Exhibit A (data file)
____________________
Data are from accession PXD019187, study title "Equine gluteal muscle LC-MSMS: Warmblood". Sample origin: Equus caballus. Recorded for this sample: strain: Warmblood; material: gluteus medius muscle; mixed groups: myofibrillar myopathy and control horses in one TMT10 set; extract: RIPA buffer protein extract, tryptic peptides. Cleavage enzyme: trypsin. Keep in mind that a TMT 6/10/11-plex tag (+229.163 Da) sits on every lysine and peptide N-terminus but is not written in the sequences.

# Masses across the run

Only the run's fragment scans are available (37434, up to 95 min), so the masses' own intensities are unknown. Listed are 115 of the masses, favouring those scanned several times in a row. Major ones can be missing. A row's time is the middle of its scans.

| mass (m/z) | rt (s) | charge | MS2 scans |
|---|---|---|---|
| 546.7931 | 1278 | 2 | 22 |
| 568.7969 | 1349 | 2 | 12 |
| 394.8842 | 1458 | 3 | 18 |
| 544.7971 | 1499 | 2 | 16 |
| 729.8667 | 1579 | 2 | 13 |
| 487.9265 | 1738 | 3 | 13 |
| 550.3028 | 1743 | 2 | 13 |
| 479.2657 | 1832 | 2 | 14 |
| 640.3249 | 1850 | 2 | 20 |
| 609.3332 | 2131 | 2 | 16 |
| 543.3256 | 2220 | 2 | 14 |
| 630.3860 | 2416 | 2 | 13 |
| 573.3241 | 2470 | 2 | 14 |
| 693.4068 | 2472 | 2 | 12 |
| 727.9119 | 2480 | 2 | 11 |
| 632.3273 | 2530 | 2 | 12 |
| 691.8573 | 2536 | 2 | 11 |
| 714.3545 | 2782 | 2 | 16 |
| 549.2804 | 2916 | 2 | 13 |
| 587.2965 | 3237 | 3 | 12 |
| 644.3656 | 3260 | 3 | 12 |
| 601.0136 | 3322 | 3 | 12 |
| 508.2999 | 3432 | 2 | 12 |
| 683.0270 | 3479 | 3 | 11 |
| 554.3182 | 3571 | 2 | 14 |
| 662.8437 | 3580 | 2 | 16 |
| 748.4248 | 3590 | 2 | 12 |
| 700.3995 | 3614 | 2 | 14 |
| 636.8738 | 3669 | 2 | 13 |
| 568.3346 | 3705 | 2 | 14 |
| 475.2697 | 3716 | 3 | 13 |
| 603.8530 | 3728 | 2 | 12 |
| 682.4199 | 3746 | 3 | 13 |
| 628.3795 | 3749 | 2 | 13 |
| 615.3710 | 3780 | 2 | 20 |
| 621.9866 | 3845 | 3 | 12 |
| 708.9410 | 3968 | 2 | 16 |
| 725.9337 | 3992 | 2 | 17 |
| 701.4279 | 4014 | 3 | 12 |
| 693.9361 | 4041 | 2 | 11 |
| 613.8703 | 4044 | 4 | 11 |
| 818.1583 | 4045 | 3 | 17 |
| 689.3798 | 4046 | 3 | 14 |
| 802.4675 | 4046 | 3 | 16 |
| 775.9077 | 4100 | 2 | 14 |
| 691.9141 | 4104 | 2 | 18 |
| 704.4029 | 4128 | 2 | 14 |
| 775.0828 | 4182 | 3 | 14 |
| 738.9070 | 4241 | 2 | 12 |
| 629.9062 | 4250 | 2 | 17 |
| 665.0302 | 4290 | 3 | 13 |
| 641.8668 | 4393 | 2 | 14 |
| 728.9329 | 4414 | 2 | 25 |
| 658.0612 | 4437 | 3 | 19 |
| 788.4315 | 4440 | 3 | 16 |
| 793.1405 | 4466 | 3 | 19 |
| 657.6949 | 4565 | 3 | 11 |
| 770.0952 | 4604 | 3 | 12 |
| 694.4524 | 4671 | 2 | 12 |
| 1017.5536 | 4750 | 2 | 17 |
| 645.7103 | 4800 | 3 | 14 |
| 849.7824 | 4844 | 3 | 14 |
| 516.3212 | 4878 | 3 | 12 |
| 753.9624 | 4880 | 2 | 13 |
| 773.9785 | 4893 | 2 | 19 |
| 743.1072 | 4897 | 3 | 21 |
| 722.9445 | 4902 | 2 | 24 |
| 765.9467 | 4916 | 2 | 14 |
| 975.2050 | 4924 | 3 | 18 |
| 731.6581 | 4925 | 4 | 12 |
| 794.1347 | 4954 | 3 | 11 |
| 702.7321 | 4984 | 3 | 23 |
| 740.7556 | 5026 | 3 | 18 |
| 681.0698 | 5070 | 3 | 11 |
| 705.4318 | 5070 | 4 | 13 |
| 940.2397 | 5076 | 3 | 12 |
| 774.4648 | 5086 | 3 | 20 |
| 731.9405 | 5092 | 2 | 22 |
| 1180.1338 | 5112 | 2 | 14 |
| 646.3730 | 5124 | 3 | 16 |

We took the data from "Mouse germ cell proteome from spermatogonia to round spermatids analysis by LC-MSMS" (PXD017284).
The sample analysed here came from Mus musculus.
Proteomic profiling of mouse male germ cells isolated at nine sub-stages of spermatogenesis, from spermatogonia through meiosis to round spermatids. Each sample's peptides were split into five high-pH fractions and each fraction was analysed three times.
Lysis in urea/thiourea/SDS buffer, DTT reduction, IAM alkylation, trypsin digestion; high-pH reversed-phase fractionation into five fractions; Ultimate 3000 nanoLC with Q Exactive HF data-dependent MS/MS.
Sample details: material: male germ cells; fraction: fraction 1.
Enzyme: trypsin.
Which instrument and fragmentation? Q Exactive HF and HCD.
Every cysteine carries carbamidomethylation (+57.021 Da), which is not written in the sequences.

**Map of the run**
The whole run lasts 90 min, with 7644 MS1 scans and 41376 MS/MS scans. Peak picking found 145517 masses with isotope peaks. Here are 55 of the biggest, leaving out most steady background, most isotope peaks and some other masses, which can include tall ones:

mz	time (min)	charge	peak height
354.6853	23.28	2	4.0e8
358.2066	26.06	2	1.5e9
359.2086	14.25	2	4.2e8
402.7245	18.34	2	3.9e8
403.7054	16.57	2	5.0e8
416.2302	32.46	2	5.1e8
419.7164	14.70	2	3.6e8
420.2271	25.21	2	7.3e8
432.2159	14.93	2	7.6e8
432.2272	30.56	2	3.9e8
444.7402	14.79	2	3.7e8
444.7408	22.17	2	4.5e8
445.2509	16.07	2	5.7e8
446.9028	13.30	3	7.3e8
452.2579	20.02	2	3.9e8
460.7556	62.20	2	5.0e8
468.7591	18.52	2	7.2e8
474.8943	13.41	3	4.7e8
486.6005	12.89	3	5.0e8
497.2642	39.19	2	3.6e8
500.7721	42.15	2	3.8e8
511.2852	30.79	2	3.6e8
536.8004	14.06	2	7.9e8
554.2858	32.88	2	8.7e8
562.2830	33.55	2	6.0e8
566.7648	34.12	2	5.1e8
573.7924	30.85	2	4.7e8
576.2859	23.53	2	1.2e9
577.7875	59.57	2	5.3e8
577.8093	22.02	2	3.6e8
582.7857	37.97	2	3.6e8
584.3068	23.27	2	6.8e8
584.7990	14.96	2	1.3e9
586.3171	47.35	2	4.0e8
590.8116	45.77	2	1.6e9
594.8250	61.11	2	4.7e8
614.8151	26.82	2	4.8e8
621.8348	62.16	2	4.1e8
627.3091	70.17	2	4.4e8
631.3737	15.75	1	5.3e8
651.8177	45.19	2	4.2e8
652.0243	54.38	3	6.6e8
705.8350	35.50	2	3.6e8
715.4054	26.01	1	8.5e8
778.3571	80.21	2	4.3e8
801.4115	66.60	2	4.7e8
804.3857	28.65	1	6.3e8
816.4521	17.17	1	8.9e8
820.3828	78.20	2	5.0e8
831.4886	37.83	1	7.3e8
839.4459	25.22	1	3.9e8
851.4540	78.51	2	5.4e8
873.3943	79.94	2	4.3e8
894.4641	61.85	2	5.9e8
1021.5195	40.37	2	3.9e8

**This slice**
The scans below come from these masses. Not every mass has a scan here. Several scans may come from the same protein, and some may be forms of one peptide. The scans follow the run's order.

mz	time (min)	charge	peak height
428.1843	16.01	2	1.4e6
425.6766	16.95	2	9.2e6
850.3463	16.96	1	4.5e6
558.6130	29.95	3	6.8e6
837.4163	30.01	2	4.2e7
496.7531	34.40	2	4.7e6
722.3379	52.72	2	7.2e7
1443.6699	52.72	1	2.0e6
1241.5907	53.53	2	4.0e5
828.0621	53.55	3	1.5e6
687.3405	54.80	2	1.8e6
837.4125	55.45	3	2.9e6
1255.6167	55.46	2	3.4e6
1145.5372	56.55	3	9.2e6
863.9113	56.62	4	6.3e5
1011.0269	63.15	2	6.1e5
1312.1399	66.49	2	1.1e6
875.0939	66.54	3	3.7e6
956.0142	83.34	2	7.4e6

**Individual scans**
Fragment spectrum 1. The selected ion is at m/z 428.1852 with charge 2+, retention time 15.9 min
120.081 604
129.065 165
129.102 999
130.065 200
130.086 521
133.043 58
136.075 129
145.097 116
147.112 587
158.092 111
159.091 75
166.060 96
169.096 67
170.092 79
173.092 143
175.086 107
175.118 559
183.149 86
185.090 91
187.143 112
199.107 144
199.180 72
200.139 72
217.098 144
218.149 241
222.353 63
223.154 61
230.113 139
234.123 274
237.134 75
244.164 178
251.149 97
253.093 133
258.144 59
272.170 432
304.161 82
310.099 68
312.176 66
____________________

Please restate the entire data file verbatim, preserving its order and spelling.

Data are from accession PXD019187, study title "Equine gluteal muscle LC-MSMS: Warmblood". Sample origin: Equus caballus. Recorded for this sample: strain: Warmblood; material: gluteus medius muscle; mixed groups: myofibrillar myopathy and control horses in one TMT10 set; extract: RIPA buffer protein extract, tryptic peptides. Cleavage enzyme: trypsin. Keep in mind that a TMT 6/10/11-plex tag (+229.163 Da) sits on every lysine and peptide N-terminus but is not written in the sequences.

# Masses across the run

Only the run's fragment scans are available (37434, up to 95 min), so the masses' own intensities are unknown. Listed are 115 of the masses, favouring those scanned several times in a row. Major ones can be missing. A row's time is the middle of its scans.

| mass (m/z) | rt (s) | charge | MS2 scans |
|---|---|---|---|
| 546.7931 | 1278 | 2 | 22 |
| 568.7969 | 1349 | 2 | 12 |
| 394.8842 | 1458 | 3 | 18 |
| 544.7971 | 1499 | 2 | 16 |
| 729.8667 | 1579 | 2 | 13 |
| 487.9265 | 1738 | 3 | 13 |
| 550.3028 | 1743 | 2 | 13 |
| 479.2657 | 1832 | 2 | 14 |
| 640.3249 | 1850 | 2 | 20 |
| 609.3332 | 2131 | 2 | 16 |
| 543.3256 | 2220 | 2 | 14 |
| 630.3860 | 2416 | 2 | 13 |
| 573.3241 | 2470 | 2 | 14 |
| 693.4068 | 2472 | 2 | 12 |
| 727.9119 | 2480 | 2 | 11 |
| 632.3273 | 2530 | 2 | 12 |
| 691.8573 | 2536 | 2 | 11 |
| 714.3545 | 2782 | 2 | 16 |
| 549.2804 | 2916 | 2 | 13 |
| 587.2965 | 3237 | 3 | 12 |
| 644.3656 | 3260 | 3 | 12 |
| 601.0136 | 3322 | 3 | 12 |
| 508.2999 | 3432 | 2 | 12 |
| 683.0270 | 3479 | 3 | 11 |
| 554.3182 | 3571 | 2 | 14 |
| 662.8437 | 3580 | 2 | 16 |
| 748.4248 | 3590 | 2 | 12 |
| 700.3995 | 3614 | 2 | 14 |
| 636.8738 | 3669 | 2 | 13 |
| 568.3346 | 3705 | 2 | 14 |
| 475.2697 | 3716 | 3 | 13 |
| 603.8530 | 3728 | 2 | 12 |
| 682.4199 | 3746 | 3 | 13 |
| 628.3795 | 3749 | 2 | 13 |
| 615.3710 | 3780 | 2 | 20 |
| 621.9866 | 3845 | 3 | 12 |
| 708.9410 | 3968 | 2 | 16 |
| 725.9337 | 3992 | 2 | 17 |
| 701.4279 | 4014 | 3 | 12 |
| 693.9361 | 4041 | 2 | 11 |
| 613.8703 | 4044 | 4 | 11 |
| 818.1583 | 4045 | 3 | 17 |
| 689.3798 | 4046 | 3 | 14 |
| 802.4675 | 4046 | 3 | 16 |
| 775.9077 | 4100 | 2 | 14 |
| 691.9141 | 4104 | 2 | 18 |
| 704.4029 | 4128 | 2 | 14 |
| 775.0828 | 4182 | 3 | 14 |
| 738.9070 | 4241 | 2 | 12 |
| 629.9062 | 4250 | 2 | 17 |
| 665.0302 | 4290 | 3 | 13 |
| 641.8668 | 4393 | 2 | 14 |
| 728.9329 | 4414 | 2 | 25 |
| 658.0612 | 4437 | 3 | 19 |
| 788.4315 | 4440 | 3 | 16 |
| 793.1405 | 4466 | 3 | 19 |
| 657.6949 | 4565 | 3 | 11 |
| 770.0952 | 4604 | 3 | 12 |
| 694.4524 | 4671 | 2 | 12 |
| 1017.5536 | 4750 | 2 | 17 |
| 645.7103 | 4800 | 3 | 14 |
| 849.7824 | 4844 | 3 | 14 |
| 516.3212 | 4878 | 3 | 12 |
| 753.9624 | 4880 | 2 | 13 |
| 773.9785 | 4893 | 2 | 19 |
| 743.1072 | 4897 | 3 | 21 |
| 722.9445 | 4902 | 2 | 24 |
| 765.9467 | 4916 | 2 | 14 |
| 975.2050 | 4924 | 3 | 18 |
| 731.6581 | 4925 | 4 | 12 |
| 794.1347 | 4954 | 3 | 11 |
| 702.7321 | 4984 | 3 | 23 |
| 740.7556 | 5026 | 3 | 18 |
| 681.0698 | 5070 | 3 | 11 |
| 705.4318 | 5070 | 4 | 13 |
| 940.2397 | 5076 | 3 | 12 |
| 774.4648 | 5086 | 3 | 20 |
| 731.9405 | 5092 | 2 | 22 |
| 1180.1338 | 5112 | 2 | 14 |
| 646.3730 | 5124 | 3 | 16 |

We took the data from "Mouse germ cell proteome from spermatogonia to round spermatids analysis by LC-MSMS" (PXD017284).
The sample analysed here came from Mus musculus.
Proteomic profiling of mouse male germ cells isolated at nine sub-stages of spermatogenesis, from spermatogonia through meiosis to round spermatids. Each sample's peptides were split into five high-pH fractions and each fraction was analysed three times.
Lysis in urea/thiourea/SDS buffer, DTT reduction, IAM alkylation, trypsin digestion; high-pH reversed-phase fractionation into five fractions; Ultimate 3000 nanoLC with Q Exactive HF data-dependent MS/MS.
Sample details: material: male germ cells; fraction: fraction 1.
Enzyme: trypsin.
Which instrument and fragmentation? Q Exactive HF and HCD.
Every cysteine carries carbamidomethylation (+57.021 Da), which is not written in the sequences.

**Map of the run**
The whole run lasts 90 min, with 7644 MS1 scans and 41376 MS/MS scans. Peak picking found 145517 masses with isotope peaks. Here are 55 of the biggest, leaving out most steady background, most isotope peaks and some other masses, which can include tall ones:

mz	time (min)	charge	peak height
354.6853	23.28	2	4.0e8
358.2066	26.06	2	1.5e9
359.2086	14.25	2	4.2e8
402.7245	18.34	2	3.9e8
403.7054	16.57	2	5.0e8
416.2302	32.46	2	5.1e8
419.7164	14.70	2	3.6e8
420.2271	25.21	2	7.3e8
432.2159	14.93	2	7.6e8
432.2272	30.56	2	3.9e8
444.7402	14.79	2	3.7e8
444.7408	22.17	2	4.5e8
445.2509	16.07	2	5.7e8
446.9028	13.30	3	7.3e8
452.2579	20.02	2	3.9e8
460.7556	62.20	2	5.0e8
468.7591	18.52	2	7.2e8
474.8943	13.41	3	4.7e8
486.6005	12.89	3	5.0e8
497.2642	39.19	2	3.6e8
500.7721	42.15	2	3.8e8
511.2852	30.79	2	3.6e8
536.8004	14.06	2	7.9e8
554.2858	32.88	2	8.7e8
562.2830	33.55	2	6.0e8
566.7648	34.12	2	5.1e8
573.7924	30.85	2	4.7e8
576.2859	23.53	2	1.2e9
577.7875	59.57	2	5.3e8
577.8093	22.02	2	3.6e8
582.7857	37.97	2	3.6e8
584.3068	23.27	2	6.8e8
584.7990	14.96	2	1.3e9
586.3171	47.35	2	4.0e8
590.8116	45.77	2	1.6e9
594.8250	61.11	2	4.7e8
614.8151	26.82	2	4.8e8
621.8348	62.16	2	4.1e8
627.3091	70.17	2	4.4e8
631.3737	15.75	1	5.3e8
651.8177	45.19	2	4.2e8
652.0243	54.38	3	6.6e8
705.8350	35.50	2	3.6e8
715.4054	26.01	1	8.5e8
778.3571	80.21	2	4.3e8
801.4115	66.60	2	4.7e8
804.3857	28.65	1	6.3e8
816.4521	17.17	1	8.9e8
820.3828	78.20	2	5.0e8
831.4886	37.83	1	7.3e8
839.4459	25.22	1	3.9e8
851.4540	78.51	2	5.4e8
873.3943	79.94	2	4.3e8
894.4641	61.85	2	5.9e8
1021.5195	40.37	2	3.9e8

**This slice**
The scans below come from these masses. Not every mass has a scan here. Several scans may come from the same protein, and some may be forms of one peptide. The scans follow the run's order.

mz	time (min)	charge	peak height
428.1843	16.01	2	1.4e6
425.6766	16.95	2	9.2e6
850.3463	16.96	1	4.5e6
558.6130	29.95	3	6.8e6
837.4163	30.01	2	4.2e7
496.7531	34.40	2	4.7e6
722.3379	52.72	2	7.2e7
1443.6699	52.72	1	2.0e6
1241.5907	53.53	2	4.0e5
828.0621	53.55	3	1.5e6
687.3405	54.80	2	1.8e6
837.4125	55.45	3	2.9e6
1255.6167	55.46	2	3.4e6
1145.5372	56.55	3	9.2e6
863.9113	56.62	4	6.3e5
1011.0269	63.15	2	6.1e5
1312.1399	66.49	2	1.1e6
875.0939	66.54	3	3.7e6
956.0142	83.34	2	7.4e6

**Individual scans**
Fragment spectrum 1. The selected ion is at m/z 428.1852 with charge 2+, retention time 15.9 min
120.081 604
129.065 165
129.102 999
130.065 200
130.086 521
133.043 58
136.075 129
145.097 116
147.112 587
158.092 111
159.091 75
166.060 96
169.096 67
170.092 79
173.092 143
175.086 107
175.118 559
183.149 86
185.090 91
187.143 112
199.107 144
199.180 72
200.139 72
217.098 144
218.149 241
222.353 63
223.154 61
230.113 139
234.123 274
237.134 75
244.164 178
251.149 97
253.093 133
258.144 59
272.170 432
304.161 82
310.099 68
312.176 66